A revolver-wielding stranger crosses paths with two warring clans who are both on the hunt for a hidden treasure in a remote western town. Knowing his services are valuable to either side, he offers himself to the clan who will offer up the largest share of the wealth.
A yakuza enforcer is ordered to secretly drive his beloved colleague to be assassinated. But when the colleague unceremoniously disappears en route, the trip that follows is a twisted, surreal and horrifying experience.
In order to settle a business dispute, a mob leader murders one of his own teenage sons. The surviving son vows to avenge his brother's death, and organizes his own gang of teenage killers to destroy his father's organization.
A Strikingly Original and Well-Made Superhero Film To Be Promptly Rejected By The Masses
The Italians have "The Leopard," the French "Major Blueberry," the US has "Spiderman 2," Germany "The Tin Drum," Russia "Alexander Nevsky" Britain "Monty Python Live!," Sweden "Smiles of a Summer Night," India "Bandit Queen" and Japan "Zebraman 2: Attack on Zebra City." I find it quite pathetic that most moviegoers are unable to experience anything remotely original in terms of cinematic style or content. I'm appalled by the mere thought of feeding upon the commercialistic trash of mainstream American Superhero cinema almost all of which is completely worthless, unimaginative, boring, and unintentionally hilarious. In like manner, I simply cannot understand why so many people indulge in studio controlled, mass-produced garbage on a whim, yet find it so difficult to appreciate a strikingly original, well-made horror film. "Zebraman 2: Attack on Zebra City" is one such film, and its current 0 rating is more a condemnation on IMDb voters than the film itself.
I don't like to include a long plot synopsis in my reviews, but when other reviewers insult the film for being a "mess", I am forced to explain things to persons who apparently have a prescribed limit to the number of brain cells they're willing to use while watching a movie. I certainly hope that these people aren't quite as stupid in their daily lives.
In a nutshell, Sho pukes up black and white mud as a foreshadowing of his interactions with the 1000-year-old zebra's spirit, which was preserved in the same kind of mud (and possibly drank the mud during its lifetime to preserve beauty). Cynthia Cheston (the Foreigner reporter) takes the zebra to the deserted house because it causes side-effects to those around it (Hino describes his nightmares and Makoto himself drives his pony off the road). The ghost zebra is the spirit of the zebra as manifested through the identity of a girl who was killed a few months earlier. Sho witnessed the murder, but the zebra's spirit possessed his body, thereby forcing Cheston to kill him again in self-defense. Plagued by these images, Sho suffers a fractured psychology and begins to believe that his act of murder was a hallucination.
Only a truly masterful filmmaker could pull this off with such perfection. Welcome to the world of Takeshi Miike.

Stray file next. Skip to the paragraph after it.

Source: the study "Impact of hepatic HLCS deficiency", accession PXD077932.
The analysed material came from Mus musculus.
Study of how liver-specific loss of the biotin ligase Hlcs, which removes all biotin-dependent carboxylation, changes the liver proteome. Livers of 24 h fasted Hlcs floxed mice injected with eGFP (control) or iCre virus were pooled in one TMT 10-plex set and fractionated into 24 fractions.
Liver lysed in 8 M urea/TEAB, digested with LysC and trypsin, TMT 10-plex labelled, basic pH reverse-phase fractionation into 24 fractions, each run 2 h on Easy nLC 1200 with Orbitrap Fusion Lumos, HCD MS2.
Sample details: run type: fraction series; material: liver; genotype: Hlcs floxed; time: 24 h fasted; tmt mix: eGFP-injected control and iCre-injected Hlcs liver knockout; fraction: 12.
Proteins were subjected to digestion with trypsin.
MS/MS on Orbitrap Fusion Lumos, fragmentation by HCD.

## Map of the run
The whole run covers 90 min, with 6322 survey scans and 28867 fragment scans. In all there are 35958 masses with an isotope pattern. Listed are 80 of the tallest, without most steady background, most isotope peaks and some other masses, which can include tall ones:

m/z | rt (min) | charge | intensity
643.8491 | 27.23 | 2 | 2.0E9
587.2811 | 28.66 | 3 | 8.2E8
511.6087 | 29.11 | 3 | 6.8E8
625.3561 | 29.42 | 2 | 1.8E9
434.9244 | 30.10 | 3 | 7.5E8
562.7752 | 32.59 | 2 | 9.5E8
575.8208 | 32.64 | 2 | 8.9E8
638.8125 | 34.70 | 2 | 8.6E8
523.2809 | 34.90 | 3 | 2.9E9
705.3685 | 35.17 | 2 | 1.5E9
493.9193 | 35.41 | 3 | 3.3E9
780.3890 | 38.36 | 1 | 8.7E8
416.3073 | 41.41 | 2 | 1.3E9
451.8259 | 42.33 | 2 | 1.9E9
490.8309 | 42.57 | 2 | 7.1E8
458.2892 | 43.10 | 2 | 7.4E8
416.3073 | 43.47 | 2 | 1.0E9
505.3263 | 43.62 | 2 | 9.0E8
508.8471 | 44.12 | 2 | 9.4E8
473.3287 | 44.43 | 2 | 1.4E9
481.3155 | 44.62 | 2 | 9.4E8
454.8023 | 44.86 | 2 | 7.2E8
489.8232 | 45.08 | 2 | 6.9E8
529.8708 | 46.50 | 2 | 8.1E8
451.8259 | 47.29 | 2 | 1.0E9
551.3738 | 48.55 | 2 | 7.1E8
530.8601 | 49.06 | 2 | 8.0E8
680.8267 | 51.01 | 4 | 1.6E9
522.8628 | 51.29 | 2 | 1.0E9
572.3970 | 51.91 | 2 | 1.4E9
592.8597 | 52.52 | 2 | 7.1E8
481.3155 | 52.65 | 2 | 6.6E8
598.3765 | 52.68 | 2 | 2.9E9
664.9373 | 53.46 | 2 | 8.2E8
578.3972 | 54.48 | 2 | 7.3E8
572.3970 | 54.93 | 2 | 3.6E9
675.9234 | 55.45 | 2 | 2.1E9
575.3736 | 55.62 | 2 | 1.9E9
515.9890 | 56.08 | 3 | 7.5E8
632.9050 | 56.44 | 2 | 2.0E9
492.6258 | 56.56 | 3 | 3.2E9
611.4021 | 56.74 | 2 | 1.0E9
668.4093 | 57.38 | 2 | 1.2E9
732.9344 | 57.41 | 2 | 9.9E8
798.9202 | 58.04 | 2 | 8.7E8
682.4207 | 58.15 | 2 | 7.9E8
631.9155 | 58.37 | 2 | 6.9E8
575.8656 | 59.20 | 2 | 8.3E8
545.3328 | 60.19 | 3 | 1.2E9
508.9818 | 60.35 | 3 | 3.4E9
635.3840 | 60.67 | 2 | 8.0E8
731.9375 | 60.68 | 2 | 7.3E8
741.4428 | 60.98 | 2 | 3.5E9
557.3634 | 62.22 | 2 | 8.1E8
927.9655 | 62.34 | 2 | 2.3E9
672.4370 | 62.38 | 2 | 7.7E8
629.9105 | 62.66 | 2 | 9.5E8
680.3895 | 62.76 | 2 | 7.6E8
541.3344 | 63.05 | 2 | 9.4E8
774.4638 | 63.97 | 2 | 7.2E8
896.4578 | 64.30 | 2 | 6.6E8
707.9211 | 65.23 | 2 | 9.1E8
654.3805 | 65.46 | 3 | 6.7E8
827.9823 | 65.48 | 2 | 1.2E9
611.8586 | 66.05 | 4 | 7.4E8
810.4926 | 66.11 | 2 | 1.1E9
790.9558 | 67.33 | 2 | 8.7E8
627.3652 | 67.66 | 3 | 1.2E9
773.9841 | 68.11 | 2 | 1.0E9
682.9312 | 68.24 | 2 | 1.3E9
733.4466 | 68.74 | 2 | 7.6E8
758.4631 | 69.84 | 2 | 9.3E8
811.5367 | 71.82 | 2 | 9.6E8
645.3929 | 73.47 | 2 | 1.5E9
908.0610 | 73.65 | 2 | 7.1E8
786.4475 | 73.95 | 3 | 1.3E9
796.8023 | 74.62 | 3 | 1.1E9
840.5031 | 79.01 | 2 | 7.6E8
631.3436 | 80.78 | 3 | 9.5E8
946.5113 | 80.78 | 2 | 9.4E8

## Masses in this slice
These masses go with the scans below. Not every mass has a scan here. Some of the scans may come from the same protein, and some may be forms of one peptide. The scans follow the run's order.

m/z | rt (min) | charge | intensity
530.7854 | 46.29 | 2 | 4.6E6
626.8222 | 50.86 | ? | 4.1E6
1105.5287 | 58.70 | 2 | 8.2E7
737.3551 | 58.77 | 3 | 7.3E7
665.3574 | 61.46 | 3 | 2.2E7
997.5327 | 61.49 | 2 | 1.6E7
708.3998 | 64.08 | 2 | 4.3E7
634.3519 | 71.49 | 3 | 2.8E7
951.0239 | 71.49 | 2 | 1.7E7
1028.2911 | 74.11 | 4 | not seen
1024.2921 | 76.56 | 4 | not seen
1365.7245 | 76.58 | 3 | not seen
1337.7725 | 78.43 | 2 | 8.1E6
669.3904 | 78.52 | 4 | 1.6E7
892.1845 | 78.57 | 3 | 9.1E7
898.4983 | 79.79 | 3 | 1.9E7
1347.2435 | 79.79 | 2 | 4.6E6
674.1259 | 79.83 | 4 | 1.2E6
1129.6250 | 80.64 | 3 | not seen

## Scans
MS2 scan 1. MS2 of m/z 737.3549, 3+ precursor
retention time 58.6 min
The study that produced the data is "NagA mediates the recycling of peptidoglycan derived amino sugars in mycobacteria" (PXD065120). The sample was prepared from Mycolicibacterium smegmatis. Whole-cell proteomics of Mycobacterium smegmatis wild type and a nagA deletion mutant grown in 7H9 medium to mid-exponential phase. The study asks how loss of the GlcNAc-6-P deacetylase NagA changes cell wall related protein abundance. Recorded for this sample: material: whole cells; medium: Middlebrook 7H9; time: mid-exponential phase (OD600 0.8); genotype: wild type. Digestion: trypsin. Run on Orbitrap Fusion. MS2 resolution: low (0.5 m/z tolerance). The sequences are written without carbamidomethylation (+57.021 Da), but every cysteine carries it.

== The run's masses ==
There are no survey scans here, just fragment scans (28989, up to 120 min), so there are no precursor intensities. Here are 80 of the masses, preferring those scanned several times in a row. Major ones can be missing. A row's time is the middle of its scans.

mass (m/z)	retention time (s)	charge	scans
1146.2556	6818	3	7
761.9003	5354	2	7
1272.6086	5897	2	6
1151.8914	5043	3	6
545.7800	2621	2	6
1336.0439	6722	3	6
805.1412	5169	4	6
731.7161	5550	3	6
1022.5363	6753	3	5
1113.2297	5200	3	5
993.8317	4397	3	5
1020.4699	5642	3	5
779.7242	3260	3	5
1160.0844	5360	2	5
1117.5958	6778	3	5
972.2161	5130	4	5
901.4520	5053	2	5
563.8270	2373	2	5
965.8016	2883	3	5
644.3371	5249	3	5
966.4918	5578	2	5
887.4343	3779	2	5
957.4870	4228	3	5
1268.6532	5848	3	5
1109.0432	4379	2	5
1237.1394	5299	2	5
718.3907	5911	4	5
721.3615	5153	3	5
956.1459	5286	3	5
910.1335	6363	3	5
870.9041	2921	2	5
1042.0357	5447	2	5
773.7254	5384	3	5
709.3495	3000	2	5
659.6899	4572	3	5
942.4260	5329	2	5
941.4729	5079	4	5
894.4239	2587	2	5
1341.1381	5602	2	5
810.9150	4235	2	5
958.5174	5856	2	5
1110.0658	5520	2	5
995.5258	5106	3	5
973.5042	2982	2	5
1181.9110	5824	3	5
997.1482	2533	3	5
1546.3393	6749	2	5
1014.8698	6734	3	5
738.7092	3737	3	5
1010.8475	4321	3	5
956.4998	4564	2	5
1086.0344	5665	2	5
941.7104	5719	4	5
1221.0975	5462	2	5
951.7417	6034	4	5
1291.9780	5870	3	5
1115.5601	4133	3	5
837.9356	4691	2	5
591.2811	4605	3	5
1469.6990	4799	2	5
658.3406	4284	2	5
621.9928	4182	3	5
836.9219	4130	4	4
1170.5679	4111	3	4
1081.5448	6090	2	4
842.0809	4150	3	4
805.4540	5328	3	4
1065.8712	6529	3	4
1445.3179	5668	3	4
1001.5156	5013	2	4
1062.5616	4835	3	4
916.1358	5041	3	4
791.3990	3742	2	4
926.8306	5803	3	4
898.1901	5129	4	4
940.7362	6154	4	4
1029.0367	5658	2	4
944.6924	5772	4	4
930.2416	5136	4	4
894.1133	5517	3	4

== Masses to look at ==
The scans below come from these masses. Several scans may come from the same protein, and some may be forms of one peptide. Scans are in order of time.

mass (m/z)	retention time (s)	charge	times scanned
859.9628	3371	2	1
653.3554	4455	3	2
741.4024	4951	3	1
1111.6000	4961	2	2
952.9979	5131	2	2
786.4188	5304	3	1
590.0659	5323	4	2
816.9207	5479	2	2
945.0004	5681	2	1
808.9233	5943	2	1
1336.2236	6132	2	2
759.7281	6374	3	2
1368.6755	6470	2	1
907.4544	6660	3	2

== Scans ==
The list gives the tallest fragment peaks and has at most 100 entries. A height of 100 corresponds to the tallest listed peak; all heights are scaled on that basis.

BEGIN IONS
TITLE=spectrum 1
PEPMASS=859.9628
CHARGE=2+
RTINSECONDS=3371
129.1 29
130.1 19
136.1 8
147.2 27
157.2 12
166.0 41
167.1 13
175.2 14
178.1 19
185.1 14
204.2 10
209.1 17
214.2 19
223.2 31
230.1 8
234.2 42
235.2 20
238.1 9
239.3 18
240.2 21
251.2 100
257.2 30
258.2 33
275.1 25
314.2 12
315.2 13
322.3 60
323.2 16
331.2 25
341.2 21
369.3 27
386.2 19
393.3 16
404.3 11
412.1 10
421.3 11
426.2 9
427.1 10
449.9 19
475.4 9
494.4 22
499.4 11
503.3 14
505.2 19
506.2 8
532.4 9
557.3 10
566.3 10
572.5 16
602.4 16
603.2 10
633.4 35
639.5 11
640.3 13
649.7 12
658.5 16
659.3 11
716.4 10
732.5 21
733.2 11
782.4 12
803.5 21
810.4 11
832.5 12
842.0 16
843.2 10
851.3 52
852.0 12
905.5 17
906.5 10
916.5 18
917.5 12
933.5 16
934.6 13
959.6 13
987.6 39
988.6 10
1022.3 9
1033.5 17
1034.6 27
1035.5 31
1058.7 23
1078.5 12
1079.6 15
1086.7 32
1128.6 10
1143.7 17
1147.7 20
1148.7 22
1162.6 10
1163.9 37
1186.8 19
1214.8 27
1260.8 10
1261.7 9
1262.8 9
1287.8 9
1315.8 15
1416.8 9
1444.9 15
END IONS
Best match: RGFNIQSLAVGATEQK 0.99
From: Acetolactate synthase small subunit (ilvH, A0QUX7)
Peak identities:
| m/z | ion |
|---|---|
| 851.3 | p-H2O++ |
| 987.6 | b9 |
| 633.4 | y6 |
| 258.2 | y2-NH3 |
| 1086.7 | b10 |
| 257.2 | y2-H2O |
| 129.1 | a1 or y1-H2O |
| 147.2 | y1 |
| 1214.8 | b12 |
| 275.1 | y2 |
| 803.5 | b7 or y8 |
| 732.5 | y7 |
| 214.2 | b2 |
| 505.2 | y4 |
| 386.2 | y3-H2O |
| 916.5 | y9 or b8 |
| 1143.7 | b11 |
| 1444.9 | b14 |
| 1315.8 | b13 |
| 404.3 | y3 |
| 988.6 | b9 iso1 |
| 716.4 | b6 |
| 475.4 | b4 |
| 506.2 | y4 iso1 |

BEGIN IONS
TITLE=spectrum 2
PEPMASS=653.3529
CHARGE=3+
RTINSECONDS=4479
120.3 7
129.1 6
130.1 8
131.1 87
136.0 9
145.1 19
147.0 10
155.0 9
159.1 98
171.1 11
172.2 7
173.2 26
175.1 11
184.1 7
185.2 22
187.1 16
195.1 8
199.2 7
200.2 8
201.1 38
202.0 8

Now that the dim-witted have been enlightened, I'd like to discuss other elements of this film. As far as style is concerned, I've heard some fans of Dario Argento who claim that his set designs and lighting are practically "characters" in his films. It's interesting to note that Miiki's location settings and architecture are employed in the same manner. I have no idea where he finds these places, but his films are driven forward by mesmerizing environments, decrepit buildings, natural settings, and expert use of lighting. Ironic, it seems, that someone such as I (an anti-snob to the grave) would be captivated by Miike's atmosphere as much as I am. Props to the filmmaker indeed.
While true that "Zebraman 2: Attack on Zebra City" panders to lovers of slow-paced atmospherics by having Sho walk slowly through moody environments, the fact remains that I need more than a pretty painting if I'm to be entertained for two hours, and "Zebraman 2: Attack on Zebra City" provides much in the way of entertaining events. The aforementioned murder scene is an obvious choice, but Sho's interaction with the zebra's spirit is good stuff. The gradual disintegration of the zebra girl on the foggy dock flies in the face of your typical Onryo, the ghoulish teleportation scene from one side of the room to the other is devilishly nice, and the creaky ceiling scene was well-executed. This is not pretentious tripe like "Akira Kurosawa's Dreams." On the contrary, this is expertly crafted, highly enjoyable cinema that is destined to be promptly insulted and trashed by those with no taste in film of which there are many.
This is not a perfect endeavor, mind you. Some of the acting is hokey at times, but there are so many positives here that they far outweigh any negatives. Yet somehow this film has not met the ultra low standards of your typical IMDb mainstream moviegoer. This film has been trashed to the point where I have seriously questioned the sanity of the world. Have you people really devolved back into a primordial state where quality execution of originality is not only ignored, but derided and insulted? Perhaps the conflicts were not explicitly referenced and explained to the point where a person with an IQ of less than 50 could understand them. Perhaps the pacing should have been sped up and supplemented with a few dozen jump scares to keep viewers awake. Perhaps the characters were too old for teenie-boppers to identify with, and should have been revised to include a bunch of pot-smoking, sex-crazed highschoolers.
Well, whatever this film was "missing", I certainly didn't miss it.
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